Hearty Chicken Stock ala CIA

★★★★★ 4 Reviews
ThePretentiousChef avatar
By Andy Anderson !
from Wichita, KS

At the CIA, we made gallons and gallons of this excellent stock every day. It’s used in the five restaurants that are maintained by the New York Culinary Institute. This recipe is simple, but it does require your attention; as a matter of fact, it takes about 4 hours to make this excellent stock, but in the end it’s well worth the wait. If, after you make this stock, and take the next step and create a consommé by building a raft, you have a super flavorful liquid that will knock your socks off. That’s right, your socks will actually be blown off your feet.

serves 6-8
prep time 20 Min
cook time 4 Hr
method Stove Top


  •   6-8 lb
    chicken bones
  •   6 qt
    cold, filtered water
  •   1 large
    onion, finely chopped
  •   1 1/2 stalk(s)
    celery, finely chopped
  •   1 medium
    carrot, finely chopped
  •   2 medium
    bay leaves
  •   2 sprig(s)
  •   2 sprig(s)
  •   8-10
    black peppercorns, whole
  •   1/2 tsp
    table salt, or half that if kosher

How To Make

  • 1
    Thoroughly rinse the chicken bones, and combine them in a large stockpot, along with the water. Chef's Note: If you have a butcher shop, close at hand you can probably get all the chicken bones you need.
  • 2
    Bring to a boil over low heat.
  • 3
    As the mixture comes to a boil, skim off the foam, and scum that rises to the surface. Continue to skim the surface on a regular basis, until the mixture comes to a boil.
  • 4
    Chef's Note: The skimming of the stock is very important, because it removes impurities that could adversely impact the flavor of the end product.
  • 5
    Turn the heat down, and simmer slowly for three hours. The stock should smell very fragrant. Chef’s Note: Simmering is not boiling. In a simmer there are occasional bubbles breaking the surface, and very little movement in the pot.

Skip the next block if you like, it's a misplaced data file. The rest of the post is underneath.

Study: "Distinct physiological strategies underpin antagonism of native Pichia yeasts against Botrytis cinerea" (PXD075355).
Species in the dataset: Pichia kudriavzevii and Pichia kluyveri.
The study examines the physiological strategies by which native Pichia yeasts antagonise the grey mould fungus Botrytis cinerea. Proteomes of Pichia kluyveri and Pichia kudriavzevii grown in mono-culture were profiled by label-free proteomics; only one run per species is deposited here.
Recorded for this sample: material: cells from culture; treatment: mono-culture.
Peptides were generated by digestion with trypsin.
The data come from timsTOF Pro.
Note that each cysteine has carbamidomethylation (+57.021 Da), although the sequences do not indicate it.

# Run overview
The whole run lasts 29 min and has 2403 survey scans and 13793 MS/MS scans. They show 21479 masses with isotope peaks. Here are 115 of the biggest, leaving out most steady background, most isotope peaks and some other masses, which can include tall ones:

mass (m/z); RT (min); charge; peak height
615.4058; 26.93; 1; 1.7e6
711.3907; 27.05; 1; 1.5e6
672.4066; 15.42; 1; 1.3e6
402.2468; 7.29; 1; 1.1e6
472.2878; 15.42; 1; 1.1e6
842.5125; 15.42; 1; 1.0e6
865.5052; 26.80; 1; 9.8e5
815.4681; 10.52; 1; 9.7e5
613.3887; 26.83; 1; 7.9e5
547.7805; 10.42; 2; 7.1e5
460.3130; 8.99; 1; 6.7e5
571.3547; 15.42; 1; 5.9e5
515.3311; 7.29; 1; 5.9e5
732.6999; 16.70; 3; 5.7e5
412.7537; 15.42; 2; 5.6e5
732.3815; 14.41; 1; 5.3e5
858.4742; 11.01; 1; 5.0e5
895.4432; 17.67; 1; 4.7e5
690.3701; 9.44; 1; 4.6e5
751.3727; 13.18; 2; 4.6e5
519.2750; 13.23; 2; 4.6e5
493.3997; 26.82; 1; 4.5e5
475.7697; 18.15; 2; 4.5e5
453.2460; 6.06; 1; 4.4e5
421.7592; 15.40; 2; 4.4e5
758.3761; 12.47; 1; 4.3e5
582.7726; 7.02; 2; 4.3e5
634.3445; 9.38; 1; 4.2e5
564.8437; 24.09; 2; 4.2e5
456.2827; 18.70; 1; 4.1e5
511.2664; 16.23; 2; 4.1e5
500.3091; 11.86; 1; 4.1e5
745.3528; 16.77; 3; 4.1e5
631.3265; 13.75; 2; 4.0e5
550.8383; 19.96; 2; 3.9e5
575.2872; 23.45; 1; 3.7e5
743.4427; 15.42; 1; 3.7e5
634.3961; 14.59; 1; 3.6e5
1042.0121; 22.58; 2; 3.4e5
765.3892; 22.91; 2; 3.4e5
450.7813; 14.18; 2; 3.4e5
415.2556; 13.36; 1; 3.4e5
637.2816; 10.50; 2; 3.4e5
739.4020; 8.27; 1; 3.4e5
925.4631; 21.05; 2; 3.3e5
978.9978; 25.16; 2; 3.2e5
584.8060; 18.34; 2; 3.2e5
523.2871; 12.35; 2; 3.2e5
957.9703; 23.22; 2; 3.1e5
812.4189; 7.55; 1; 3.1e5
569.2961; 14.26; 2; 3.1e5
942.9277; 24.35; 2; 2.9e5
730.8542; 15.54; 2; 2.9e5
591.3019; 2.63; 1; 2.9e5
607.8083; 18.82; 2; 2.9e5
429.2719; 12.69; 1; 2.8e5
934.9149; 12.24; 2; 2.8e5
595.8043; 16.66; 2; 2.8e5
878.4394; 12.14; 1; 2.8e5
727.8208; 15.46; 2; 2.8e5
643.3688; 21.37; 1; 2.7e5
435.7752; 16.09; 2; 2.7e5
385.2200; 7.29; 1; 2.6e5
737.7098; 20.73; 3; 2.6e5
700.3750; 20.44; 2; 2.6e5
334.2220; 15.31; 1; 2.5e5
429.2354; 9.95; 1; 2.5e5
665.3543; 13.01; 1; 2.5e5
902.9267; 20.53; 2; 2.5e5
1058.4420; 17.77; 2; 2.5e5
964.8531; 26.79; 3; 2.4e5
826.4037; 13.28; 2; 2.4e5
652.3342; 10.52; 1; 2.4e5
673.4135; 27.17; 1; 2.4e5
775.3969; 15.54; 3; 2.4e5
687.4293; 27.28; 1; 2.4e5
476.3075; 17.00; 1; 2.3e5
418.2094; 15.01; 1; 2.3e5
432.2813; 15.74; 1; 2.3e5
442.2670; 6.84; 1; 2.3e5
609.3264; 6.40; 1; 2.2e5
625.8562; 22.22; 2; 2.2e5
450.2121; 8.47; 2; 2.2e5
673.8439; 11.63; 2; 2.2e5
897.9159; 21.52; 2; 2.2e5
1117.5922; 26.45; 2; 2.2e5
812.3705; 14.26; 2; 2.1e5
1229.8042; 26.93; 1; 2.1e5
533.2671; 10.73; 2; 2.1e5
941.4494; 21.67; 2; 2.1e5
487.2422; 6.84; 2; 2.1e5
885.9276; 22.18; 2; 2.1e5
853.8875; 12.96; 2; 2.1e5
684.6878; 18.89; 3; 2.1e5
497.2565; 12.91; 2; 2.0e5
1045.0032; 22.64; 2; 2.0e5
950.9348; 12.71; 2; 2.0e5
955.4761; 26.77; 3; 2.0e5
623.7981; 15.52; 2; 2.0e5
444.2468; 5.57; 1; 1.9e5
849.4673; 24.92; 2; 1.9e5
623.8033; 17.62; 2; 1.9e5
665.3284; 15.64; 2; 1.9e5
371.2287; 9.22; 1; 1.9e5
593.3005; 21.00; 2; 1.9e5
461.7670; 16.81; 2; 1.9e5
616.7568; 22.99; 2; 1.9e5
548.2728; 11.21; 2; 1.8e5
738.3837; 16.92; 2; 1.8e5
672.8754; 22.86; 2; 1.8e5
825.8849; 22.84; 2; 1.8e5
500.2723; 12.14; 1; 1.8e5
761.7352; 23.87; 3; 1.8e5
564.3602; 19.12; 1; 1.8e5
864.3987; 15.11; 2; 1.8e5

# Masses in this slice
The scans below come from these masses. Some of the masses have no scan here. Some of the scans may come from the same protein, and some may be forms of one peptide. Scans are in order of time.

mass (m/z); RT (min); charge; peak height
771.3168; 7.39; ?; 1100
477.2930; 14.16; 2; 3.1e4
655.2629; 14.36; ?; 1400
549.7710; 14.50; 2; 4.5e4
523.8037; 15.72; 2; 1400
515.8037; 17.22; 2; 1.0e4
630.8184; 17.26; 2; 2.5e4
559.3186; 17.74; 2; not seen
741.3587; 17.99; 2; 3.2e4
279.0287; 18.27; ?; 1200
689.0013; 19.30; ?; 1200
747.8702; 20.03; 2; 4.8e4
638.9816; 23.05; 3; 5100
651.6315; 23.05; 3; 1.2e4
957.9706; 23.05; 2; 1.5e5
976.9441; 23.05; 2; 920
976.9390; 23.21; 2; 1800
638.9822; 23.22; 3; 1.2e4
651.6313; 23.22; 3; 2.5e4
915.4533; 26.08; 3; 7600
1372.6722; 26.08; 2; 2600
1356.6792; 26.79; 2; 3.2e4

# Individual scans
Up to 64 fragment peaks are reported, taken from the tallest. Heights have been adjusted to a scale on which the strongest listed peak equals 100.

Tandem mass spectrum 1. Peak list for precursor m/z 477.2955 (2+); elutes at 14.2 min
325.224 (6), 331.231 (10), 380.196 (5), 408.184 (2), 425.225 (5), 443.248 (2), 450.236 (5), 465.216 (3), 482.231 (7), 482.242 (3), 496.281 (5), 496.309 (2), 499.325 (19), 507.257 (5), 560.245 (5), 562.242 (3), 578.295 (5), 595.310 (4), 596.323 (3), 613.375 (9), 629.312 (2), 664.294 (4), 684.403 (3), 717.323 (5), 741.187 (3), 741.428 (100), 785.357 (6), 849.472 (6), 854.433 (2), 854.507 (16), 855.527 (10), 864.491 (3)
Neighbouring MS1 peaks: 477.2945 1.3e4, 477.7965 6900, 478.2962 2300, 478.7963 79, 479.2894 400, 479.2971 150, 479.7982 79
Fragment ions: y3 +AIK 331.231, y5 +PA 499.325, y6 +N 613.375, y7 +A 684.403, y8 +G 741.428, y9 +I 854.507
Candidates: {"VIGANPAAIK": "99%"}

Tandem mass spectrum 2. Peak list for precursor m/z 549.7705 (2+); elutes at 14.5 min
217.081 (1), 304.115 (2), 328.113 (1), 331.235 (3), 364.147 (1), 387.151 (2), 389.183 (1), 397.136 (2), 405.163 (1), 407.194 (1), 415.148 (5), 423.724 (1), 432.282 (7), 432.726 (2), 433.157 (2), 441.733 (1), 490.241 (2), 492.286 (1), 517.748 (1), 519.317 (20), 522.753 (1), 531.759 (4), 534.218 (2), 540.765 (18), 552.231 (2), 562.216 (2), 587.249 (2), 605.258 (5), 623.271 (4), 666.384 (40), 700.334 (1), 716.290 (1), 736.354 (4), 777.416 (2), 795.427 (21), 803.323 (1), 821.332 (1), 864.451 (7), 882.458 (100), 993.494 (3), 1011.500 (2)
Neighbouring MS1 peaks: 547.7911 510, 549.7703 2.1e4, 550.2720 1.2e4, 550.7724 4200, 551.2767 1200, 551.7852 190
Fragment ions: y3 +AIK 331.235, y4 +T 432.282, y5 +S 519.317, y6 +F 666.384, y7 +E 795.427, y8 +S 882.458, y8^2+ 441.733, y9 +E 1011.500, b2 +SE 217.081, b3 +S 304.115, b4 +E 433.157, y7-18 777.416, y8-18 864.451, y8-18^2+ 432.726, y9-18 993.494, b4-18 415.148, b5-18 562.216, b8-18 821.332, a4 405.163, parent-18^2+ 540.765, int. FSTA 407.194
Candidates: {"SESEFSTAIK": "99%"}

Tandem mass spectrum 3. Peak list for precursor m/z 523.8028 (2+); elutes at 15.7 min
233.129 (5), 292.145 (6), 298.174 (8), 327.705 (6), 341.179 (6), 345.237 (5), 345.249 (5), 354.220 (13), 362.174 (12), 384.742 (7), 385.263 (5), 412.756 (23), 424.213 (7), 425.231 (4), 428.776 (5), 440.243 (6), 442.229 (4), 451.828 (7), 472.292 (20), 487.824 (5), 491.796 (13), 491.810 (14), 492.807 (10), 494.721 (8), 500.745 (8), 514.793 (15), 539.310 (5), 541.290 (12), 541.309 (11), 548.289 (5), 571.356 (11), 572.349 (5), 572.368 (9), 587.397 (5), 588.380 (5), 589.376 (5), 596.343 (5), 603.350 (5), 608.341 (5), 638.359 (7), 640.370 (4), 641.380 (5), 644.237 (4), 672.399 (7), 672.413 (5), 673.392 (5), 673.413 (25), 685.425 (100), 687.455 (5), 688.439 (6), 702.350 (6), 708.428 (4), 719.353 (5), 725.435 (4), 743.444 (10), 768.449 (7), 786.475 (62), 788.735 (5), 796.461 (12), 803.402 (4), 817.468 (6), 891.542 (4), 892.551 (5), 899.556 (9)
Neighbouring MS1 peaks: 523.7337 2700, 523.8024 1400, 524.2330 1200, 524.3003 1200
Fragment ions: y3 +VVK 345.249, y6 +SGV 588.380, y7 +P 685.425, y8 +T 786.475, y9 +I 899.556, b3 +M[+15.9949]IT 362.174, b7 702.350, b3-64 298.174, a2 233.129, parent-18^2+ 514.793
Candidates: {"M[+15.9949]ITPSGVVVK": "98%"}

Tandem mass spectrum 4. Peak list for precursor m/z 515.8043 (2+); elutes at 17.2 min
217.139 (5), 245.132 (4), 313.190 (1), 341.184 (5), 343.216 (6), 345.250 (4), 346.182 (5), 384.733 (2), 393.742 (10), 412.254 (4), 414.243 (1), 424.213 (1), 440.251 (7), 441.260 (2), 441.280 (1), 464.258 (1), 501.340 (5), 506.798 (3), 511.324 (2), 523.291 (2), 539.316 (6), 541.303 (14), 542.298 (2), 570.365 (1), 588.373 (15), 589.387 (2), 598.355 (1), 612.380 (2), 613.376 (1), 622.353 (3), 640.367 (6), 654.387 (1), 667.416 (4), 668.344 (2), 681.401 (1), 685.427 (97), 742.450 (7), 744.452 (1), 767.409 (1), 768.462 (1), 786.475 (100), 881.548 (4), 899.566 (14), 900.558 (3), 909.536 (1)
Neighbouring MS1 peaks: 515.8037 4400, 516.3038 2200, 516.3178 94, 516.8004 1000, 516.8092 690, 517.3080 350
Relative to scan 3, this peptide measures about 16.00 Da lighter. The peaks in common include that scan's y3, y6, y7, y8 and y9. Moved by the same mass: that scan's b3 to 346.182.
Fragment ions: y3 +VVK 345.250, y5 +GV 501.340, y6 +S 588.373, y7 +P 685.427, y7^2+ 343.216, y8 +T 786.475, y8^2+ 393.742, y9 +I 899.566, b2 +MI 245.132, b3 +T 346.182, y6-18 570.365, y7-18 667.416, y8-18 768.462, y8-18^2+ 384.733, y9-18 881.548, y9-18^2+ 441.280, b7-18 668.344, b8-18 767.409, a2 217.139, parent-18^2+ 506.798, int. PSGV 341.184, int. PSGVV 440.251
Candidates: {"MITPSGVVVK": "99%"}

• 6
    Add all the veggies and continue to simmer for an additional hour. Chef’s Note: You could tie all the veggies together in cheesecloth (called a: sachet´ d´epices); however, since you are going to strain the veggies out of the stock at the end, I don’t really see a need.
  • 7
    At the end of that final hour, strain the stock through a china cap, or other fine mesh strainer, lined with cheesecloth. Press lightly on the solids to extract the liquid.
  • 8
    Chef’s Note: The biggest mistake in making a good stock is in leaving the veggies in over an hour. After an hour, the veggies have given up all they can to the stock, and overcooking them will release sulfuric compounds… I HATE it when that happens.
  • 9
    Chill in an ice bath, or overnight in the refrigerator, and then skim off any fat that accumulates on the surface. And there you have it, excellent, well flavored chicken stock.
  • 10
    Chef's Note: You can brown the bones in the oven a bit before beginning the process to give the stock a richer flavor.
  • 11
    Stock Versus Broth Stock: A strained liquid that results from simmering bones, herbs, and vegetables in water. Used as a basis for soups or sauces. Broth: A flavorful, aromatic liquid made by simmering water with meat and vegetables. Usually, for only an hour.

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